Do your students carry out practical work? If so, you need to think proactively about accessibility and inclusivity issues.
The Council of Ontario Universities' comprehensive document, Understanding Accessibility in Practical Space Learning, suggests the following four considerations:
- think critically about the essential requirements of a course or programme;
- be proactive, not reactive;
- advance flexibility and creativity in curriculum delivery;
- foster open and frequent communication with the student and Disability Advisory Service.
While this specifically mentions disability, the principles are relevant for all students. The University of Strathclyde also has extensive webpages on creating accessible practical classes for disabled students.
There are a number of resources on accessible science labs. The National Educational Association of Disabled Students (NEADS) has a checklist for making science labs accessible for students with disabilities.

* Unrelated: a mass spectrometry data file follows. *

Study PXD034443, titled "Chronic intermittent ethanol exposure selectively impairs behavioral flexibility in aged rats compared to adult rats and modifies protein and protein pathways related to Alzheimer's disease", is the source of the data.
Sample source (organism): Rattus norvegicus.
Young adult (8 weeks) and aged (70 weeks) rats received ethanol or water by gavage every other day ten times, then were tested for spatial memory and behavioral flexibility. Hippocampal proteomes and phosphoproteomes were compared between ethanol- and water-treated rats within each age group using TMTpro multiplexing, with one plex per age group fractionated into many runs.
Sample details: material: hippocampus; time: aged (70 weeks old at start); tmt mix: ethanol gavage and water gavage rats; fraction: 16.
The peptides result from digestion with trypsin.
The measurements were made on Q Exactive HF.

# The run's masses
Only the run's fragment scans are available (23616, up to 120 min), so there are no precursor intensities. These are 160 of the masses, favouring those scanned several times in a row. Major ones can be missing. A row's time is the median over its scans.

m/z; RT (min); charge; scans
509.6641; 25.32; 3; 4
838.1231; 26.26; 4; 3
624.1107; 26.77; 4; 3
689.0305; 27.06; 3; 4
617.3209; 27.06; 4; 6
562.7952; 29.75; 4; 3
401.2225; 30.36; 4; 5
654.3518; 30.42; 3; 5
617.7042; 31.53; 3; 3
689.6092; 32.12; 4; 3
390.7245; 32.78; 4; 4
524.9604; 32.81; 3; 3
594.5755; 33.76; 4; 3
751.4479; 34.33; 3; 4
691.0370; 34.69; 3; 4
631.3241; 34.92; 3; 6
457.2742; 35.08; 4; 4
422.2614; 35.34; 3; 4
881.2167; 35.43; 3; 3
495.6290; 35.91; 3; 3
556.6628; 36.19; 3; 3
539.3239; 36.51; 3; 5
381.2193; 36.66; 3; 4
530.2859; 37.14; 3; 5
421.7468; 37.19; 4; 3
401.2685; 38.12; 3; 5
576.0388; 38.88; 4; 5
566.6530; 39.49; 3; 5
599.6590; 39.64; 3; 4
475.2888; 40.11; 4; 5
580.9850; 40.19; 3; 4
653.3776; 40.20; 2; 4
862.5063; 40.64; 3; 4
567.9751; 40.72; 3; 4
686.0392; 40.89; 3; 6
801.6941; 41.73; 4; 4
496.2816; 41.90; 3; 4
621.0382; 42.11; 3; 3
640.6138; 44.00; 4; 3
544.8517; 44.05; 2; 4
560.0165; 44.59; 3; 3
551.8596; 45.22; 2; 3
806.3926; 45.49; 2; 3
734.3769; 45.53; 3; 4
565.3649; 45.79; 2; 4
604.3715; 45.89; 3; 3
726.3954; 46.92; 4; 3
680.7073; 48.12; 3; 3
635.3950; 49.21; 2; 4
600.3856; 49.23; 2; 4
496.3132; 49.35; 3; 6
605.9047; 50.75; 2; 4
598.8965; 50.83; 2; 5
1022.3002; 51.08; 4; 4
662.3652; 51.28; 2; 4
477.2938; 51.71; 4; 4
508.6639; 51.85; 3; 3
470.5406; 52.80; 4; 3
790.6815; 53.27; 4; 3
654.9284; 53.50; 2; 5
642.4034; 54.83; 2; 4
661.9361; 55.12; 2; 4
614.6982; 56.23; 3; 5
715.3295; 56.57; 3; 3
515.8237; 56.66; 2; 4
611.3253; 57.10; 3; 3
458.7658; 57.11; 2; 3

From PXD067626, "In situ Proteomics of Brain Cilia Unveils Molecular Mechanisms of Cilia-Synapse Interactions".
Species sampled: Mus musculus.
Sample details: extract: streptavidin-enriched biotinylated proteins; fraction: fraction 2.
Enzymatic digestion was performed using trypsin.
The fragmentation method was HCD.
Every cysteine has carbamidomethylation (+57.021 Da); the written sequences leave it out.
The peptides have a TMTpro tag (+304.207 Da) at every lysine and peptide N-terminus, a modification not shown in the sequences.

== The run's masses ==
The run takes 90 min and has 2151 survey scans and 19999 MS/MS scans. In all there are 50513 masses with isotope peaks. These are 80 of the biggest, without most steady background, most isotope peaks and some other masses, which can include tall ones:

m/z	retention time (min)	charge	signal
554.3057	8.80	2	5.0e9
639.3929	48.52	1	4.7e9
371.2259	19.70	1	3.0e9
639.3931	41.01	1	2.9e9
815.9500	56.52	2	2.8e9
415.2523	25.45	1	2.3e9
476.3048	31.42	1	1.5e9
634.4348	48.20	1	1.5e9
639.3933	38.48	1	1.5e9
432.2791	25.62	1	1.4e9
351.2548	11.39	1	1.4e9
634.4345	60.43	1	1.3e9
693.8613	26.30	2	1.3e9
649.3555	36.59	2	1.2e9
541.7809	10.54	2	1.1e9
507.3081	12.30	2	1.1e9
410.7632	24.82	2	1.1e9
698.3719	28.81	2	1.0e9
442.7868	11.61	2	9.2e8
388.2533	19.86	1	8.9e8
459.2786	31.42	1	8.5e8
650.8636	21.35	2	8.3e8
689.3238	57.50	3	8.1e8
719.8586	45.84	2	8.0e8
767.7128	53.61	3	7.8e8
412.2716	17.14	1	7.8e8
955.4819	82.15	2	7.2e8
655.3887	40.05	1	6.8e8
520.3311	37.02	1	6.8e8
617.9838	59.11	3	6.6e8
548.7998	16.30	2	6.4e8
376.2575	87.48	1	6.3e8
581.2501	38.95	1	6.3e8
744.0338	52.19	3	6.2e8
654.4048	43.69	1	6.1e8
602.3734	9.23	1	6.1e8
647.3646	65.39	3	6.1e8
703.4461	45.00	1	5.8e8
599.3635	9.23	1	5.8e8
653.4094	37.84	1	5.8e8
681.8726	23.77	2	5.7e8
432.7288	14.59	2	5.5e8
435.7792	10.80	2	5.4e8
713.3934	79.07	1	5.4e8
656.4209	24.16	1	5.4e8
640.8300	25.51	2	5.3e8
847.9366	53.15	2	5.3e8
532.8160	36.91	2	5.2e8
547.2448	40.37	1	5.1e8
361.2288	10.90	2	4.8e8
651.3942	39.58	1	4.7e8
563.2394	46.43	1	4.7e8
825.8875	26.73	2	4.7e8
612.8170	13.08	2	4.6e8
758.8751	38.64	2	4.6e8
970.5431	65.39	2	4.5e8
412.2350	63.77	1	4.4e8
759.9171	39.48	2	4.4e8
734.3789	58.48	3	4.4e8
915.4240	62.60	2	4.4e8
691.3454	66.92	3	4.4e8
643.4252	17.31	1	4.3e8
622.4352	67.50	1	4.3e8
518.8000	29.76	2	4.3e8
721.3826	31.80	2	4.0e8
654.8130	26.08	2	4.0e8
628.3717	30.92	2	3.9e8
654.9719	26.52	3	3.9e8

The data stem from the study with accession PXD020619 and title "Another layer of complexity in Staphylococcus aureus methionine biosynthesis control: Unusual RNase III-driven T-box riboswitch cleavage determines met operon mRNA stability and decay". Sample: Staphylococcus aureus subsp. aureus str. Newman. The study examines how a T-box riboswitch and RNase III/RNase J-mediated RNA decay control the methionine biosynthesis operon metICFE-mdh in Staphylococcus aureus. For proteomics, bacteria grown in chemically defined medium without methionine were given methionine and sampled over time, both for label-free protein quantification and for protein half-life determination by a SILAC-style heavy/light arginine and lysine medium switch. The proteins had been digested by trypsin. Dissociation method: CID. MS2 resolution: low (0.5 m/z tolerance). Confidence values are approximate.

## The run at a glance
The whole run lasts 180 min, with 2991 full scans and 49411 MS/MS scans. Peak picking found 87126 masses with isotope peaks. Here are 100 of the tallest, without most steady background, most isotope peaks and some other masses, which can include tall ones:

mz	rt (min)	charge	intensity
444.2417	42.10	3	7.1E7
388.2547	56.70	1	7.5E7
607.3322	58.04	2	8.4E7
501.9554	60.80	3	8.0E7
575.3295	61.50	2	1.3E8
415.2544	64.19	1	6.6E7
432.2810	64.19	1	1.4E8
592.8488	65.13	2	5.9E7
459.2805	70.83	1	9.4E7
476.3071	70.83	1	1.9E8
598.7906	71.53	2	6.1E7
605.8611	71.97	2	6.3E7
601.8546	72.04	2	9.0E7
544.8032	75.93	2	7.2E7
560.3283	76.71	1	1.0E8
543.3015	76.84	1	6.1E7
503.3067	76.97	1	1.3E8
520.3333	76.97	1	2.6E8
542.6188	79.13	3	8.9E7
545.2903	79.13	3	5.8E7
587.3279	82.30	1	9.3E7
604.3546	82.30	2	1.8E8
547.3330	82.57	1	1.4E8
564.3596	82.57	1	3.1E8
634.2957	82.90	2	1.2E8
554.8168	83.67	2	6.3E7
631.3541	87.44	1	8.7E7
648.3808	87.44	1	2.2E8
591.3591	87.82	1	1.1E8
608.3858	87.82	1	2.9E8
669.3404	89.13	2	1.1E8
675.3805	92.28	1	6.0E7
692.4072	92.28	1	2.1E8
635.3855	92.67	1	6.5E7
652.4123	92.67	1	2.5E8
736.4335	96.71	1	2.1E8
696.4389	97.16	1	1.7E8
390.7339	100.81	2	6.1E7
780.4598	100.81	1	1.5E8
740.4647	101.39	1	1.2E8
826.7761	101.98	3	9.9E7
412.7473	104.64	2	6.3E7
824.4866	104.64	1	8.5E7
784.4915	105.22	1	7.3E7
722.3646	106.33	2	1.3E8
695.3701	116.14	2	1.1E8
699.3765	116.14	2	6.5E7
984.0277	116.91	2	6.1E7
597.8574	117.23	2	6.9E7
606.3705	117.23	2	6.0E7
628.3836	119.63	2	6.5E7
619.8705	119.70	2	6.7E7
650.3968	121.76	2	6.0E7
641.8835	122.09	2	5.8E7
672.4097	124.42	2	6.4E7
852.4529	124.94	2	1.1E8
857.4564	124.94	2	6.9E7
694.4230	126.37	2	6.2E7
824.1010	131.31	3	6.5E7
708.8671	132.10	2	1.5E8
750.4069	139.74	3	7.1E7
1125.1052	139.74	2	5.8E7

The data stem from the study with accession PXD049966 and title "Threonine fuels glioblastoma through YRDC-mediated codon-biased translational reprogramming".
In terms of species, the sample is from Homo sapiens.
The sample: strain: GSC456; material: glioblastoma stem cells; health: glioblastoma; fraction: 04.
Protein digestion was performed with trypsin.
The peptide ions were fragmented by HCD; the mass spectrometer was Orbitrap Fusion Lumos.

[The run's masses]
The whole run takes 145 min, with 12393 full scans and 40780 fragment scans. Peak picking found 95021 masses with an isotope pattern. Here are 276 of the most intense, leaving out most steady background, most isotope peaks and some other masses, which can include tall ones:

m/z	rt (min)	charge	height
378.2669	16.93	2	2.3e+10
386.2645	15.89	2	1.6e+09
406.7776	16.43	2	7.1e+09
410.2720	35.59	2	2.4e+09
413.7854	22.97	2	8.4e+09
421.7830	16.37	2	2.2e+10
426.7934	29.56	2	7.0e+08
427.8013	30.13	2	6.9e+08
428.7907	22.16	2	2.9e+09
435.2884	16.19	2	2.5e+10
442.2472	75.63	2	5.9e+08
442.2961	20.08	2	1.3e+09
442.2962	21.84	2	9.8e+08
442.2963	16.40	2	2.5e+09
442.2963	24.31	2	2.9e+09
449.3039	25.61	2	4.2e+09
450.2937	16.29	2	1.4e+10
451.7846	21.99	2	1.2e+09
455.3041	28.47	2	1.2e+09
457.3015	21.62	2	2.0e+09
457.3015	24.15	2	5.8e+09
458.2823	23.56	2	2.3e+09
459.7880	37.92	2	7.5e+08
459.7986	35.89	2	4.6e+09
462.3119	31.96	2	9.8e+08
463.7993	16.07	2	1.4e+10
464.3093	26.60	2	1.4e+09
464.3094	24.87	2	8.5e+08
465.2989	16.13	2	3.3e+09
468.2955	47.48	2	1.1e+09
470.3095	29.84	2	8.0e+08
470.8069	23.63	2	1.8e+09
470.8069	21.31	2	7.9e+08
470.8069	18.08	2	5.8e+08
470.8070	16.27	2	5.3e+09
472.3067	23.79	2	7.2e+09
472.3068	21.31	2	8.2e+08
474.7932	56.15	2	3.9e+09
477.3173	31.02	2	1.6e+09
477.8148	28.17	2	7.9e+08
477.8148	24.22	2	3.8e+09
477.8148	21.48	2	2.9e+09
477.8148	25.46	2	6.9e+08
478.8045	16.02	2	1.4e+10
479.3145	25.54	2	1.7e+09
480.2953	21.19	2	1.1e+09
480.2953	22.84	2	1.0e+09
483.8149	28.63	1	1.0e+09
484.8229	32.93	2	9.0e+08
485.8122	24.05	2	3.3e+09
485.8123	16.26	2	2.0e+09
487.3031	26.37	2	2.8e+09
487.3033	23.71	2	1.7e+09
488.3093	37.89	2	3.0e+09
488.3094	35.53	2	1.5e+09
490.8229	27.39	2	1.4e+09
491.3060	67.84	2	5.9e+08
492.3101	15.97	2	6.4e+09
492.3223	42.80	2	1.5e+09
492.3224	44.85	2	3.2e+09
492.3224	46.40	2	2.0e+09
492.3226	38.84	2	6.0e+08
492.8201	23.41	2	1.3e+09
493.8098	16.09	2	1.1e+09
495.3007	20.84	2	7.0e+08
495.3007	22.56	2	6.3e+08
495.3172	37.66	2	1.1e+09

There is also a lot of useful guidance on accessible science labs on the Canadian Accessible Campus website.
With regards protective clothing, it may be necessary to vary either the activity or the rule (according to approved legal exceptions) in view of issues of inclusivity. For example, the requirement to wear protective headgear may be an issue for people with religious beliefs that require them to wear particular dress. Page eight of the University of Reading's code of practice on personal protective equipment lists protective clothing associated with various hazards in your place of work or study (although it should be noted that the regulations apply to staff, and may not all apply to students).